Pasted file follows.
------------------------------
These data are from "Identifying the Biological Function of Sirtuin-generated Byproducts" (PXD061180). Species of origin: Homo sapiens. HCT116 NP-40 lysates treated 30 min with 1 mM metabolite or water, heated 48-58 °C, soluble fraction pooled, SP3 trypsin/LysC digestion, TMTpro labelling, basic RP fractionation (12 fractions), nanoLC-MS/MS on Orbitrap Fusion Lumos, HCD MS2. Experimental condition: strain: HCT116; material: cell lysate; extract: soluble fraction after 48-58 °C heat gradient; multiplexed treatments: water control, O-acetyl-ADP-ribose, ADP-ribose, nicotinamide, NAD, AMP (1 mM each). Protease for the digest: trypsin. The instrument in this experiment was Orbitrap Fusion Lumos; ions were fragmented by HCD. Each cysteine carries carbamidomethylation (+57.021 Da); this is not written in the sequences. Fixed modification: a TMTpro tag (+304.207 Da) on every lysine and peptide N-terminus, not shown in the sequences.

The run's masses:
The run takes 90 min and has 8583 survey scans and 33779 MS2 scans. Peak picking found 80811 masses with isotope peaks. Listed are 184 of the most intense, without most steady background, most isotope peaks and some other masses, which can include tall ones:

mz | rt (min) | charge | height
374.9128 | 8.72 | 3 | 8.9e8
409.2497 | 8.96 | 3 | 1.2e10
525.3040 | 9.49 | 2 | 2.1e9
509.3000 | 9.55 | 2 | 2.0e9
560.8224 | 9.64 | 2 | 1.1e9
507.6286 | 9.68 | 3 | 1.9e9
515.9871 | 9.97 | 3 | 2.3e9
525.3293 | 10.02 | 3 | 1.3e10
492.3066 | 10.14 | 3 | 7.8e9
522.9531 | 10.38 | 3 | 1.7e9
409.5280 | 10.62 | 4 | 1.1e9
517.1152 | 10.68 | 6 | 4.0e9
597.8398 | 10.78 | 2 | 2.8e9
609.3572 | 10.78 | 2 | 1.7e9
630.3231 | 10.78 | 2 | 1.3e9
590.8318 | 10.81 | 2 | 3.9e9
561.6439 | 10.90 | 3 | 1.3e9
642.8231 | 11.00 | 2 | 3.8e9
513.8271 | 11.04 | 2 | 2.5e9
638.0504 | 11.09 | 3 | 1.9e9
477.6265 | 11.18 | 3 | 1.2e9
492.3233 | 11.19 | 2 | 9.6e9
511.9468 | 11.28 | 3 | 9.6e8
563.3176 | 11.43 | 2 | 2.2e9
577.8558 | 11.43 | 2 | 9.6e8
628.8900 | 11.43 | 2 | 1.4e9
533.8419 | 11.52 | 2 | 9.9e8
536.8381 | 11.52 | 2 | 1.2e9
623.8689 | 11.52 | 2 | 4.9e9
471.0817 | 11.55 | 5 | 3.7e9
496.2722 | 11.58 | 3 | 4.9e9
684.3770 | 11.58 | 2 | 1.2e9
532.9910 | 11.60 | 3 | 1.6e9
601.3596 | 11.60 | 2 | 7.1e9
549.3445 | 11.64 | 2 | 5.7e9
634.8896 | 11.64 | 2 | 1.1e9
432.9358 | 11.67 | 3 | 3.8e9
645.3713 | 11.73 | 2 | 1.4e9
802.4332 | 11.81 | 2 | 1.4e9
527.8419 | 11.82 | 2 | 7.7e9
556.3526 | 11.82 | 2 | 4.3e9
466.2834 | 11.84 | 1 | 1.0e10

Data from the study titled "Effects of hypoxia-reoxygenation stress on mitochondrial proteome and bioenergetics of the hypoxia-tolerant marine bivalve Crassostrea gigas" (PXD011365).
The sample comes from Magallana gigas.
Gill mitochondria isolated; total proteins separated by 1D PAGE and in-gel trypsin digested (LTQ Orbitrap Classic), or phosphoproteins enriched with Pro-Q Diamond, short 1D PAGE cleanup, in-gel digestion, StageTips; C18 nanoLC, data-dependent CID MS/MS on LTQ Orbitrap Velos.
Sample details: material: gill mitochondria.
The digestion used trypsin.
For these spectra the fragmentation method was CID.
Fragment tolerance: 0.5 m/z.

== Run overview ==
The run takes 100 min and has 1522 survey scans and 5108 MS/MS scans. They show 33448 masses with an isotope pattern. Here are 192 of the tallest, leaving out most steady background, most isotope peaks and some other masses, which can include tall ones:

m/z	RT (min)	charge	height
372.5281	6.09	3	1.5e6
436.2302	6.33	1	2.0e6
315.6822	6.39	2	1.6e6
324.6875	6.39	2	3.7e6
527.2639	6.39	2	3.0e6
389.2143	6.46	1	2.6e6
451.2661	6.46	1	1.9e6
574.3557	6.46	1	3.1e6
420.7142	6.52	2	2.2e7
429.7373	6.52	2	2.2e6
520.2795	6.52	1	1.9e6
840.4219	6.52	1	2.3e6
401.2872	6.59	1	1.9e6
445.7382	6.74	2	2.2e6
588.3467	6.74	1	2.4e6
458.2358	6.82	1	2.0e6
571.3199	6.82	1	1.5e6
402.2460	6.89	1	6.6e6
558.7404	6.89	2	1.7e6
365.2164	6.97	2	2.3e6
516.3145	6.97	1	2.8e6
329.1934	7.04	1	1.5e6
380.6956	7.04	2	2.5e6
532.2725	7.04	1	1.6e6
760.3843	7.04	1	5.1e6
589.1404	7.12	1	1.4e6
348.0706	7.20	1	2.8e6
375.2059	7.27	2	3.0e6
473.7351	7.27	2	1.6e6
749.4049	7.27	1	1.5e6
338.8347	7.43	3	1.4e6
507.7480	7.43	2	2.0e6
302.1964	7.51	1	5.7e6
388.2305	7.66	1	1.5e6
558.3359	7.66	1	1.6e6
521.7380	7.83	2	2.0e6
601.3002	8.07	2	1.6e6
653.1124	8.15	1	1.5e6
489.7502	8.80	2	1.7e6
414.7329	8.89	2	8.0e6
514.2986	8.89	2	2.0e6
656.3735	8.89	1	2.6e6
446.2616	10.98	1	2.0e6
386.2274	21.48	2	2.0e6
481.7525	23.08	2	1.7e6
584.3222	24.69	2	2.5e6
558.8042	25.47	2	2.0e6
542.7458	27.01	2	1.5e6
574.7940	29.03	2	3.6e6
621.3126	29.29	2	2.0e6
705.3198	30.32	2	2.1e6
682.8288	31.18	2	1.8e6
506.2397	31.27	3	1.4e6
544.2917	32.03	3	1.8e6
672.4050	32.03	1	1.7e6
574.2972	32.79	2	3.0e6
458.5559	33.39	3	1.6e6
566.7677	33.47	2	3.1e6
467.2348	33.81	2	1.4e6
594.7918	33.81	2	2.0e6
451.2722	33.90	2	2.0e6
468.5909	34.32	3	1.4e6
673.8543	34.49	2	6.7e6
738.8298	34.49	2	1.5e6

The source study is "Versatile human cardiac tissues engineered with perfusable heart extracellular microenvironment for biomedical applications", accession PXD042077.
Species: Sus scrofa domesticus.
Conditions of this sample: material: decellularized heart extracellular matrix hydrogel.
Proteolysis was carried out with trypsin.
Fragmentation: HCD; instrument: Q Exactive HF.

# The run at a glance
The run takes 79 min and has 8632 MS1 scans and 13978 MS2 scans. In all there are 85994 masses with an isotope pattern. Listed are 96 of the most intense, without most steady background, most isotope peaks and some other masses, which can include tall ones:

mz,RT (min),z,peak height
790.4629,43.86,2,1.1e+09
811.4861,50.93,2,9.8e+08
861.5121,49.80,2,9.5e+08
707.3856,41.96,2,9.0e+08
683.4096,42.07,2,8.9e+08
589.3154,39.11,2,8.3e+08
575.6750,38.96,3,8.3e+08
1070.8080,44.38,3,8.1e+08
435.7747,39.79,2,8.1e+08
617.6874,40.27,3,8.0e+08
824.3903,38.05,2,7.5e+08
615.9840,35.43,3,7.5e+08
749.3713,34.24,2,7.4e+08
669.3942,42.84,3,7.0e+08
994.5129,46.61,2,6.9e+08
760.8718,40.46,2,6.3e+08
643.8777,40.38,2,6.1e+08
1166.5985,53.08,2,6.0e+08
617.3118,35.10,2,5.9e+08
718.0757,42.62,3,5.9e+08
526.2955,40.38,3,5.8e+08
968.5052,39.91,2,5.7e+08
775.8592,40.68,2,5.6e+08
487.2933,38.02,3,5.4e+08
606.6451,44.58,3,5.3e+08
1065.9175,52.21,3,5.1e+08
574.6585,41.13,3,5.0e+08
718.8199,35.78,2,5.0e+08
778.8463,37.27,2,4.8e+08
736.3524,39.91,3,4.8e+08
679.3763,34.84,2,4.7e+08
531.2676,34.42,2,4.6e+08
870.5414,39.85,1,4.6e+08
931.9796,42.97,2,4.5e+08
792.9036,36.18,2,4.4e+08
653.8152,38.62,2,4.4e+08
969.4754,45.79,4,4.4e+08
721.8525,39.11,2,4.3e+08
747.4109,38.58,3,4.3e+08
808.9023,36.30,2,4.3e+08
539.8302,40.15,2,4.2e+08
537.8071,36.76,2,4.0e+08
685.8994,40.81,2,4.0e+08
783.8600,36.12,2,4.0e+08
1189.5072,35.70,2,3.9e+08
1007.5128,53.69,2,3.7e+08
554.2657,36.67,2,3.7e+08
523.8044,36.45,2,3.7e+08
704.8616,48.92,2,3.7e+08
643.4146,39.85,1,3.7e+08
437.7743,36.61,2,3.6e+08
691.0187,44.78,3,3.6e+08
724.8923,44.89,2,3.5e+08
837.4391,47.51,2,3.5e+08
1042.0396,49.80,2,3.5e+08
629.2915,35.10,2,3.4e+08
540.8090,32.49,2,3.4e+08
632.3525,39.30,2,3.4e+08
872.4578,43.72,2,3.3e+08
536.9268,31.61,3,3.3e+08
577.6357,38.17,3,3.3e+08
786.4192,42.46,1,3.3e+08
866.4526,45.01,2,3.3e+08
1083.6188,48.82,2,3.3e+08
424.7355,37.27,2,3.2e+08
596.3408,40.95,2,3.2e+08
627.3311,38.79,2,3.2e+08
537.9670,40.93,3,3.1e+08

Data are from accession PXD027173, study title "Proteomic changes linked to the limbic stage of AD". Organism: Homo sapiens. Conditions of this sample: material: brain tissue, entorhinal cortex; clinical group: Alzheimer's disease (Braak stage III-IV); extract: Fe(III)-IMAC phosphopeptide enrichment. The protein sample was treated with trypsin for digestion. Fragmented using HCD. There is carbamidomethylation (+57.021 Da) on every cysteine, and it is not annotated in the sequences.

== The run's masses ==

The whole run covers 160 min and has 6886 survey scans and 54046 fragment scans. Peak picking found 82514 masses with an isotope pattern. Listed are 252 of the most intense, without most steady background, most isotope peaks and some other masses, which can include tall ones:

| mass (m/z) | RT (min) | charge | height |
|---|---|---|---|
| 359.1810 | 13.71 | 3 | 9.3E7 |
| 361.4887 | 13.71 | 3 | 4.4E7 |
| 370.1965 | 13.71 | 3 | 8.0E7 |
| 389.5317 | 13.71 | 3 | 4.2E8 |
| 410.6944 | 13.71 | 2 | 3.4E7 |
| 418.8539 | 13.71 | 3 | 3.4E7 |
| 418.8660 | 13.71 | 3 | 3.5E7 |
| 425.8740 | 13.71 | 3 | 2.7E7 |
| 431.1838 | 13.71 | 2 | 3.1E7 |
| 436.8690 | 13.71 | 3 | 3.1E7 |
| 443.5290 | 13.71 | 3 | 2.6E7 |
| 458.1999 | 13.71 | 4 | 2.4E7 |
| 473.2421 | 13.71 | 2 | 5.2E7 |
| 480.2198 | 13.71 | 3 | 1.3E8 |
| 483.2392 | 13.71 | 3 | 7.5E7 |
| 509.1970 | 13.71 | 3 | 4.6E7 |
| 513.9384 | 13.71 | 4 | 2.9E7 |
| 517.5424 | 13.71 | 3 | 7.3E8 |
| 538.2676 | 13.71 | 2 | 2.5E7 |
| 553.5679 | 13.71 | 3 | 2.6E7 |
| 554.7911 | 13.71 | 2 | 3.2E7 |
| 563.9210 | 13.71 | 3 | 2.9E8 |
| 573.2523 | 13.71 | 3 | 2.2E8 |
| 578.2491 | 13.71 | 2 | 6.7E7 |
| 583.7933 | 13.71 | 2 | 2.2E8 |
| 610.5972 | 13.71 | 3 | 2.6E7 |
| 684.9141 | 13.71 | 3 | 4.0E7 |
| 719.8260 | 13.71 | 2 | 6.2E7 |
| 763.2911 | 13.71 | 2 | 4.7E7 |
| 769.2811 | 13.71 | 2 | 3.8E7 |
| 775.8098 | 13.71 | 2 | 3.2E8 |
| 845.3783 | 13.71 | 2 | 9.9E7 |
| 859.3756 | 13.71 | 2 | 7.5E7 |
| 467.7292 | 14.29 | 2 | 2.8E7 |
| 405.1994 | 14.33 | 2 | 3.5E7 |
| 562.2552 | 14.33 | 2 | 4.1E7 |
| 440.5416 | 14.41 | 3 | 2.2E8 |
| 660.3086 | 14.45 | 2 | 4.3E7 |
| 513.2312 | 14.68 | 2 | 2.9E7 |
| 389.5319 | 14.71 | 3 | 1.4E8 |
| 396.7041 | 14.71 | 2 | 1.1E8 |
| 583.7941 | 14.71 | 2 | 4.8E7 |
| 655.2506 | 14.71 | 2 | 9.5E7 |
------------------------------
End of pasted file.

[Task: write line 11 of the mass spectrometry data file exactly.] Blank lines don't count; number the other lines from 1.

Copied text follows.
515.9871 | 9.97 | 3 | 2.3e9